Organizers and participants at the first General Assembly of the European Council of Jewish Communities also said the gathering reflected a new vision of European Jewry as a "third pillar" of world Judaism alongside the Jews of Israel and the Americas.
Bringing together Jews from communities of all sizes throughout Europe -- with Orthodox, Reform and secular representatives, and age groups ranging from students to senior citizens -- the meeting was unprecedented in size, scope and objective.
"This is the first time in Europe that 600 Jews have sat down together to discuss policy for the future," said incoming ECJC President Cobi Benatoff of Milan, who put forward a challenge to those gathered for the conference: "What can European Jewry contribute to the new Europe of the 21st century?"
Throughout the conference, one key theme emerged: an increasing sense of self-confidence from European Jewry -- at least on a leadership level -- in its relations both with Israel as well as with North American Jews and international Jewish organizations.
Expressions of self-confidence clearly emerged during a heated debate that focused on how to approach the process of seeking restitution for Jewish property seized during the Holocaust.
European speakers, including representatives of the Dutch, Czech and French communities, criticized international organizations like the World Jewish Restitution Organization for being insensitive to local conditions and for bypassing local communities in their negotiations with governments for the return of Jewish property.
"Interference from [international] Jewish organizations is not appropriate or wanted," said Fred Ensel of Amsterdam. "They have done a wonderful job -- but we will call them in when wanted."
Several Israeli speakers at the meeting were dismayed that more emphasis was not placed on Israel's centrality for Jews.
Israel's ambassador to France, Eliahu Ben-Elissar, urged all European Jews to make aliyah and bemoaned the fact that, in conference hall decorations, the Israeli flag was hung, side by side and the same size, with flags of European countries.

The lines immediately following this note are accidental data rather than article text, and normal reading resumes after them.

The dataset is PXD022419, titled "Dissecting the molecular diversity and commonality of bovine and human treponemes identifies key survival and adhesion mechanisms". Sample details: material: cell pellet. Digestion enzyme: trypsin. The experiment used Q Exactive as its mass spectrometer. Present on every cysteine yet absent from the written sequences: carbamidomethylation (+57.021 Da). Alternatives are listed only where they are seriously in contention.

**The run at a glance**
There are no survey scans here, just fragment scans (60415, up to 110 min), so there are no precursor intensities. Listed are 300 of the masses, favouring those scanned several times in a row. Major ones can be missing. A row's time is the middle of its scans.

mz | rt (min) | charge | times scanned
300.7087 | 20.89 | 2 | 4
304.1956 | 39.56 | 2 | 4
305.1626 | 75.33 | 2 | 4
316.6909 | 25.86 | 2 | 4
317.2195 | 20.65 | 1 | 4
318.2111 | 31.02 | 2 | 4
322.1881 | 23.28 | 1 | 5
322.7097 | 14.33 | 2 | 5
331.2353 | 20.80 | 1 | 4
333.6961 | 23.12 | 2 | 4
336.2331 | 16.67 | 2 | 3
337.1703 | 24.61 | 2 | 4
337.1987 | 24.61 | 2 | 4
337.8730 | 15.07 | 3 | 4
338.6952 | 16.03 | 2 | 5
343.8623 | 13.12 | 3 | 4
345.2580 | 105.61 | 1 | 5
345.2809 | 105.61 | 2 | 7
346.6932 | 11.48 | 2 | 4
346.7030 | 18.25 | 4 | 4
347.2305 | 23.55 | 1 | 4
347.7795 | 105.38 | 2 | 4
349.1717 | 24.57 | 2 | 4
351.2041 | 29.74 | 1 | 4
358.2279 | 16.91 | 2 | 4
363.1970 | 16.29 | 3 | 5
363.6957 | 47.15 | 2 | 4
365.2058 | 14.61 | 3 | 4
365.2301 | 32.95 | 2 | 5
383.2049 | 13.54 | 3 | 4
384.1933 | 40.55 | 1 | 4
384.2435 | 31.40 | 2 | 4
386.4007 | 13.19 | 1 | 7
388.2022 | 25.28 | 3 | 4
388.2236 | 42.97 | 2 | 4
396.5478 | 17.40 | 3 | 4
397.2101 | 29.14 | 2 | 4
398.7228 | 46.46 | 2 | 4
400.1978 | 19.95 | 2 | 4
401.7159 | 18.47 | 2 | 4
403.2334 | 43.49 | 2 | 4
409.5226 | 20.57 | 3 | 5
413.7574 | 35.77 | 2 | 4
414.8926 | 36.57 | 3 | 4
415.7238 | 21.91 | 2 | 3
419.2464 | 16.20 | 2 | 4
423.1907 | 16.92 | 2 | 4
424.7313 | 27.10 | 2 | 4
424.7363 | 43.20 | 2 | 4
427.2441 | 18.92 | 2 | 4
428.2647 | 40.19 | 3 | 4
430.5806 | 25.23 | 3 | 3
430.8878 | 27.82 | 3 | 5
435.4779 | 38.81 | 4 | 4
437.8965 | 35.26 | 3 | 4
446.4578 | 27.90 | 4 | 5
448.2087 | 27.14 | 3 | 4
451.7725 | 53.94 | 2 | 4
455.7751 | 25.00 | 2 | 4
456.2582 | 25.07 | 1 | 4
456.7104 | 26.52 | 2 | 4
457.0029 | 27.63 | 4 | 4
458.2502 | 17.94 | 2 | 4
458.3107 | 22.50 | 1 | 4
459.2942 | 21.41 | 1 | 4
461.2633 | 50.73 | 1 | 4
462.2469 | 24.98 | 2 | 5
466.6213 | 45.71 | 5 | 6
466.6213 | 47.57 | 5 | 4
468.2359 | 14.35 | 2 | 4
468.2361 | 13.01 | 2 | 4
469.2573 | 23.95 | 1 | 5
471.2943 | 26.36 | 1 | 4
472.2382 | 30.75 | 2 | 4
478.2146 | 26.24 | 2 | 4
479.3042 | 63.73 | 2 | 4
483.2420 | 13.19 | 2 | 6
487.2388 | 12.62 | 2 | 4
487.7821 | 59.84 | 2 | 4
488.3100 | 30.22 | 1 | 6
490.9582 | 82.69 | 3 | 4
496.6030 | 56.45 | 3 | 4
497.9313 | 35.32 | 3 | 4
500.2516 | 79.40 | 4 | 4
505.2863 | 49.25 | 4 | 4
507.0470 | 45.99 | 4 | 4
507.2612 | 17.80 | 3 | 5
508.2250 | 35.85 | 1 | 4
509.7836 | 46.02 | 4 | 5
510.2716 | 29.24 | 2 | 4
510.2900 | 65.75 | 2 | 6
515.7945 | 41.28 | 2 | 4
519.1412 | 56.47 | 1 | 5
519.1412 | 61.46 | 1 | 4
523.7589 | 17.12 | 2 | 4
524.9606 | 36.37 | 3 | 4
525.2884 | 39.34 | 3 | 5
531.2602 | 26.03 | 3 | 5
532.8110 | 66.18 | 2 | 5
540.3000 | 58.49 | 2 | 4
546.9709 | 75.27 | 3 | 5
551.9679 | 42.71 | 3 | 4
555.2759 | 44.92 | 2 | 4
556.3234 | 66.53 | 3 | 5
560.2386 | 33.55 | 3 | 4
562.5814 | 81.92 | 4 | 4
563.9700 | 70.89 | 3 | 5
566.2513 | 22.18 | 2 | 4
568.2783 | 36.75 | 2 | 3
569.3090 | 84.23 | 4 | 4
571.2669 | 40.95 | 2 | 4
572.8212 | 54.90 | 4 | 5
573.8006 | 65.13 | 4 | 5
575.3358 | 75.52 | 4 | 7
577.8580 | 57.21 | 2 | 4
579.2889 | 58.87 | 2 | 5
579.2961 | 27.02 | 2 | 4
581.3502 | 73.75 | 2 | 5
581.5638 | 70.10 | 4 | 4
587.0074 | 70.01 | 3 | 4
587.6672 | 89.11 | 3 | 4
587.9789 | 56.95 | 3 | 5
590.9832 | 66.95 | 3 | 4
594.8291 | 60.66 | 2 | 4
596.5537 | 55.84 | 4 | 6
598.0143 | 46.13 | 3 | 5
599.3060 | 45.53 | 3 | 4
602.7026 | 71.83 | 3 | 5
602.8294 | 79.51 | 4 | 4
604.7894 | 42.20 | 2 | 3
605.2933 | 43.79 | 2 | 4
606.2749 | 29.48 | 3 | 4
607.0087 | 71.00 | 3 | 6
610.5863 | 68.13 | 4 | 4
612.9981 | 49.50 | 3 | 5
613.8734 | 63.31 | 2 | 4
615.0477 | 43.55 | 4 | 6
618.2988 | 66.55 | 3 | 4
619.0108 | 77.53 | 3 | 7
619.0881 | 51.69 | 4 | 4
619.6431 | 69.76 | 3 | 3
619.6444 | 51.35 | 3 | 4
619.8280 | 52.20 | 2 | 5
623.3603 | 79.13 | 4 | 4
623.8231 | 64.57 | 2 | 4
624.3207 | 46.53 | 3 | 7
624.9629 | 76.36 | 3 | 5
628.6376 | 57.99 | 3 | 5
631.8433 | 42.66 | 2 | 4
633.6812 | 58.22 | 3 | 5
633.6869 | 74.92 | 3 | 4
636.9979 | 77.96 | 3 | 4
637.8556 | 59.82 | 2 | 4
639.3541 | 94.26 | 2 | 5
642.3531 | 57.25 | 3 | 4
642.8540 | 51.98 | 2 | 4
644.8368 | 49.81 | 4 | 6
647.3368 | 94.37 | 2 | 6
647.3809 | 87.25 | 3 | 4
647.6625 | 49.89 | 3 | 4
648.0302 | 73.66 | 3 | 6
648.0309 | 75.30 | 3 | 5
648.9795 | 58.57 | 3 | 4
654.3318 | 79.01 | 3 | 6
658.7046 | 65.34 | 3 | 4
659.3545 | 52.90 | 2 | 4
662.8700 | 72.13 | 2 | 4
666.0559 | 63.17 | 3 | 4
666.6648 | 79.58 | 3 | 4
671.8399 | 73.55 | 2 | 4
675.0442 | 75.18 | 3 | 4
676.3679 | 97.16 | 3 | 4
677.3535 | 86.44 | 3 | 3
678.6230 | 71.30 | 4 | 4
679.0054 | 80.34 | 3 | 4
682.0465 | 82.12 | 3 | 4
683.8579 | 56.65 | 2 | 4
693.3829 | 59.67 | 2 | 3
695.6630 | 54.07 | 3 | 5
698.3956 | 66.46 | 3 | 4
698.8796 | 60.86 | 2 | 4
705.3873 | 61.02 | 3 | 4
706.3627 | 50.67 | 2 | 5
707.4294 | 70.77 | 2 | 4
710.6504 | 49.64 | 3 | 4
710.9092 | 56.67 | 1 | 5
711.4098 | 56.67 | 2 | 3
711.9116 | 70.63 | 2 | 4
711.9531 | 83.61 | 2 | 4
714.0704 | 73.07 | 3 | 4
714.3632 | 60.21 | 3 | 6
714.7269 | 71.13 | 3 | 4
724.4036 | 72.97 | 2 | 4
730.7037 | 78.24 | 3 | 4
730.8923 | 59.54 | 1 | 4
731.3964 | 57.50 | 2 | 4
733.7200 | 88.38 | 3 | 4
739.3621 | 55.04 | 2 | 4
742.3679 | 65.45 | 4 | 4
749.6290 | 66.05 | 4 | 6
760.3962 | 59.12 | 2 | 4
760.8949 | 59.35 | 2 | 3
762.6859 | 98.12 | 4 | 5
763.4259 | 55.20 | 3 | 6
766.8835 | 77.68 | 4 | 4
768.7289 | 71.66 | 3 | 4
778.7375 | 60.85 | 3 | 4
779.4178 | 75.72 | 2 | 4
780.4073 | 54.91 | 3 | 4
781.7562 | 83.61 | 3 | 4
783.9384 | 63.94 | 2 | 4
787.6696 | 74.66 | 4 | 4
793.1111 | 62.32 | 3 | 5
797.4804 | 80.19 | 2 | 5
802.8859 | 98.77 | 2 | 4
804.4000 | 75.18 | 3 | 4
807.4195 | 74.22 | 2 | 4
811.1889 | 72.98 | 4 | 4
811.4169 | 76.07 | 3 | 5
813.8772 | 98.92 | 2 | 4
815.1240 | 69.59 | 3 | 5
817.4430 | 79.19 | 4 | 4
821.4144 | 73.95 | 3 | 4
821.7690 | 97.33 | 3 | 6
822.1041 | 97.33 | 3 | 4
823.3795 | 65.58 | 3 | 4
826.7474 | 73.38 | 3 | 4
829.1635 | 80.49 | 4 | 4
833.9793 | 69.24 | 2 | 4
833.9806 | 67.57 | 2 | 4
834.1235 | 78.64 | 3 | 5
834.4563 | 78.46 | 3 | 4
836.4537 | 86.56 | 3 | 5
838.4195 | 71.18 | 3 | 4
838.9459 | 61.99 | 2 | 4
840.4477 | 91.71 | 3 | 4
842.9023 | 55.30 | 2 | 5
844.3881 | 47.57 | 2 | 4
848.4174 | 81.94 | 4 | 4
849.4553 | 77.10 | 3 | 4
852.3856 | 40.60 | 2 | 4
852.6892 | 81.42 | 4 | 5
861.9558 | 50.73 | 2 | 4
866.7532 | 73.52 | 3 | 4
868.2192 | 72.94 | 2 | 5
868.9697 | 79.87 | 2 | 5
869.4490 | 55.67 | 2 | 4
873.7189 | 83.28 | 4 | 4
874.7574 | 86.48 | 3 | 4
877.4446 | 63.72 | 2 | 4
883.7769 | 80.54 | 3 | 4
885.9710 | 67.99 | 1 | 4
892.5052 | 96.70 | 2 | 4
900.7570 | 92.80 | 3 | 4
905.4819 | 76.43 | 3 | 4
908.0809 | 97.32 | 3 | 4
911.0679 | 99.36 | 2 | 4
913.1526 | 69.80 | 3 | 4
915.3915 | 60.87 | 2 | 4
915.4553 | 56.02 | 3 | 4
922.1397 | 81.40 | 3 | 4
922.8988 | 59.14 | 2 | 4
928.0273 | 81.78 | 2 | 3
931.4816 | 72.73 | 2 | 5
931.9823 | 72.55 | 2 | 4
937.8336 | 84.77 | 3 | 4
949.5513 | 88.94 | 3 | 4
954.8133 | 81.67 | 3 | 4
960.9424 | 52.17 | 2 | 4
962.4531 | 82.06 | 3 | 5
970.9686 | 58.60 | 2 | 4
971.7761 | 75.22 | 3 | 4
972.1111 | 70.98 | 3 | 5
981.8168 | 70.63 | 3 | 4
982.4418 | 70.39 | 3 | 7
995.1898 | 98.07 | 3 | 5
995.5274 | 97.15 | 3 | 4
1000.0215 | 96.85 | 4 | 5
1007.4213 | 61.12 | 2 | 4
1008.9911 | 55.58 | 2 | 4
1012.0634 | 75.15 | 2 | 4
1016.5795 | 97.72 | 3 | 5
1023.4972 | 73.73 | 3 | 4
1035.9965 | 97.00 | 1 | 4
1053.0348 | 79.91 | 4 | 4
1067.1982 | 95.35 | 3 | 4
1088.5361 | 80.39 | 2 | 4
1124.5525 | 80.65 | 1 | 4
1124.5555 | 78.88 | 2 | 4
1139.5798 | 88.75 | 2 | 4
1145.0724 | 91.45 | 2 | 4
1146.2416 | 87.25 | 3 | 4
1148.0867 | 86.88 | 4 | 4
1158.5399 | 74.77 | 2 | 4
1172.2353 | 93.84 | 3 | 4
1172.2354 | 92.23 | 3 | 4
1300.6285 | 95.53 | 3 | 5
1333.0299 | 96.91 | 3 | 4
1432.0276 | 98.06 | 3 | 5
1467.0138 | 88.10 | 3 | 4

But at least one participant considered this sought-after emphasis on Israel an "outdated" attitude: "Anyhow, for us by now, the centrality of Israel is a given -- we don't have to keep repeating it."
During the conference, participants also focused on the serious challenges that render the new European Jewish identity a still-fragile concept.
These challenges, discussed in workshops, include: Jewish education; students' issues; Jewish heritage; social welfare programs and old age; Jewish community centers; and Jewish media.
Because of the fragility of the vision of the newly emergent European Jewish leadership, said Helena Datner, president of the Jewish community of Warsaw, "It was really important to sit down and discuss common problems, and to realize that we all are confronting similar issues."
The weekend conference followed up on a series of other Jewish gatherings during the past four years aimed at fostering European Jewish identity in the wake of the fall of communism and the opening of Eastern Europe.
These included smaller meetings of about 200 people, mostly academics, scholars and experts. Among such gatherings were a 1995 conference in Prague on planning for the future of European Jewry and a 1997 meeting in Strasbourg, France, on furthering Jewish life in Europe.
The ECJC is a Paris-based service organization that aims at serving as a facilitator for encouraging cooperation and communication among Jewish communities and organizations.
Along with fostering leadership training, it has set up an office to mediate contacts between Jewish communities and organizations and the European Union -- including contacts for obtaining project funding.
The General Assembly devoted less time to formal sessions, placing more emphasis on allowing the opportunity for informal contacts and workshops.
It was paralleled by a singles weekend organized for about 70 young adults from across Europe, who, between social events, joined some of the conference sessions.
"The importance is that we are all here from all over, and for many of us the only thing we have in common is that we are Jews," said Ya'akov Bleich, the chief rabbi of Kiev and Ukraine.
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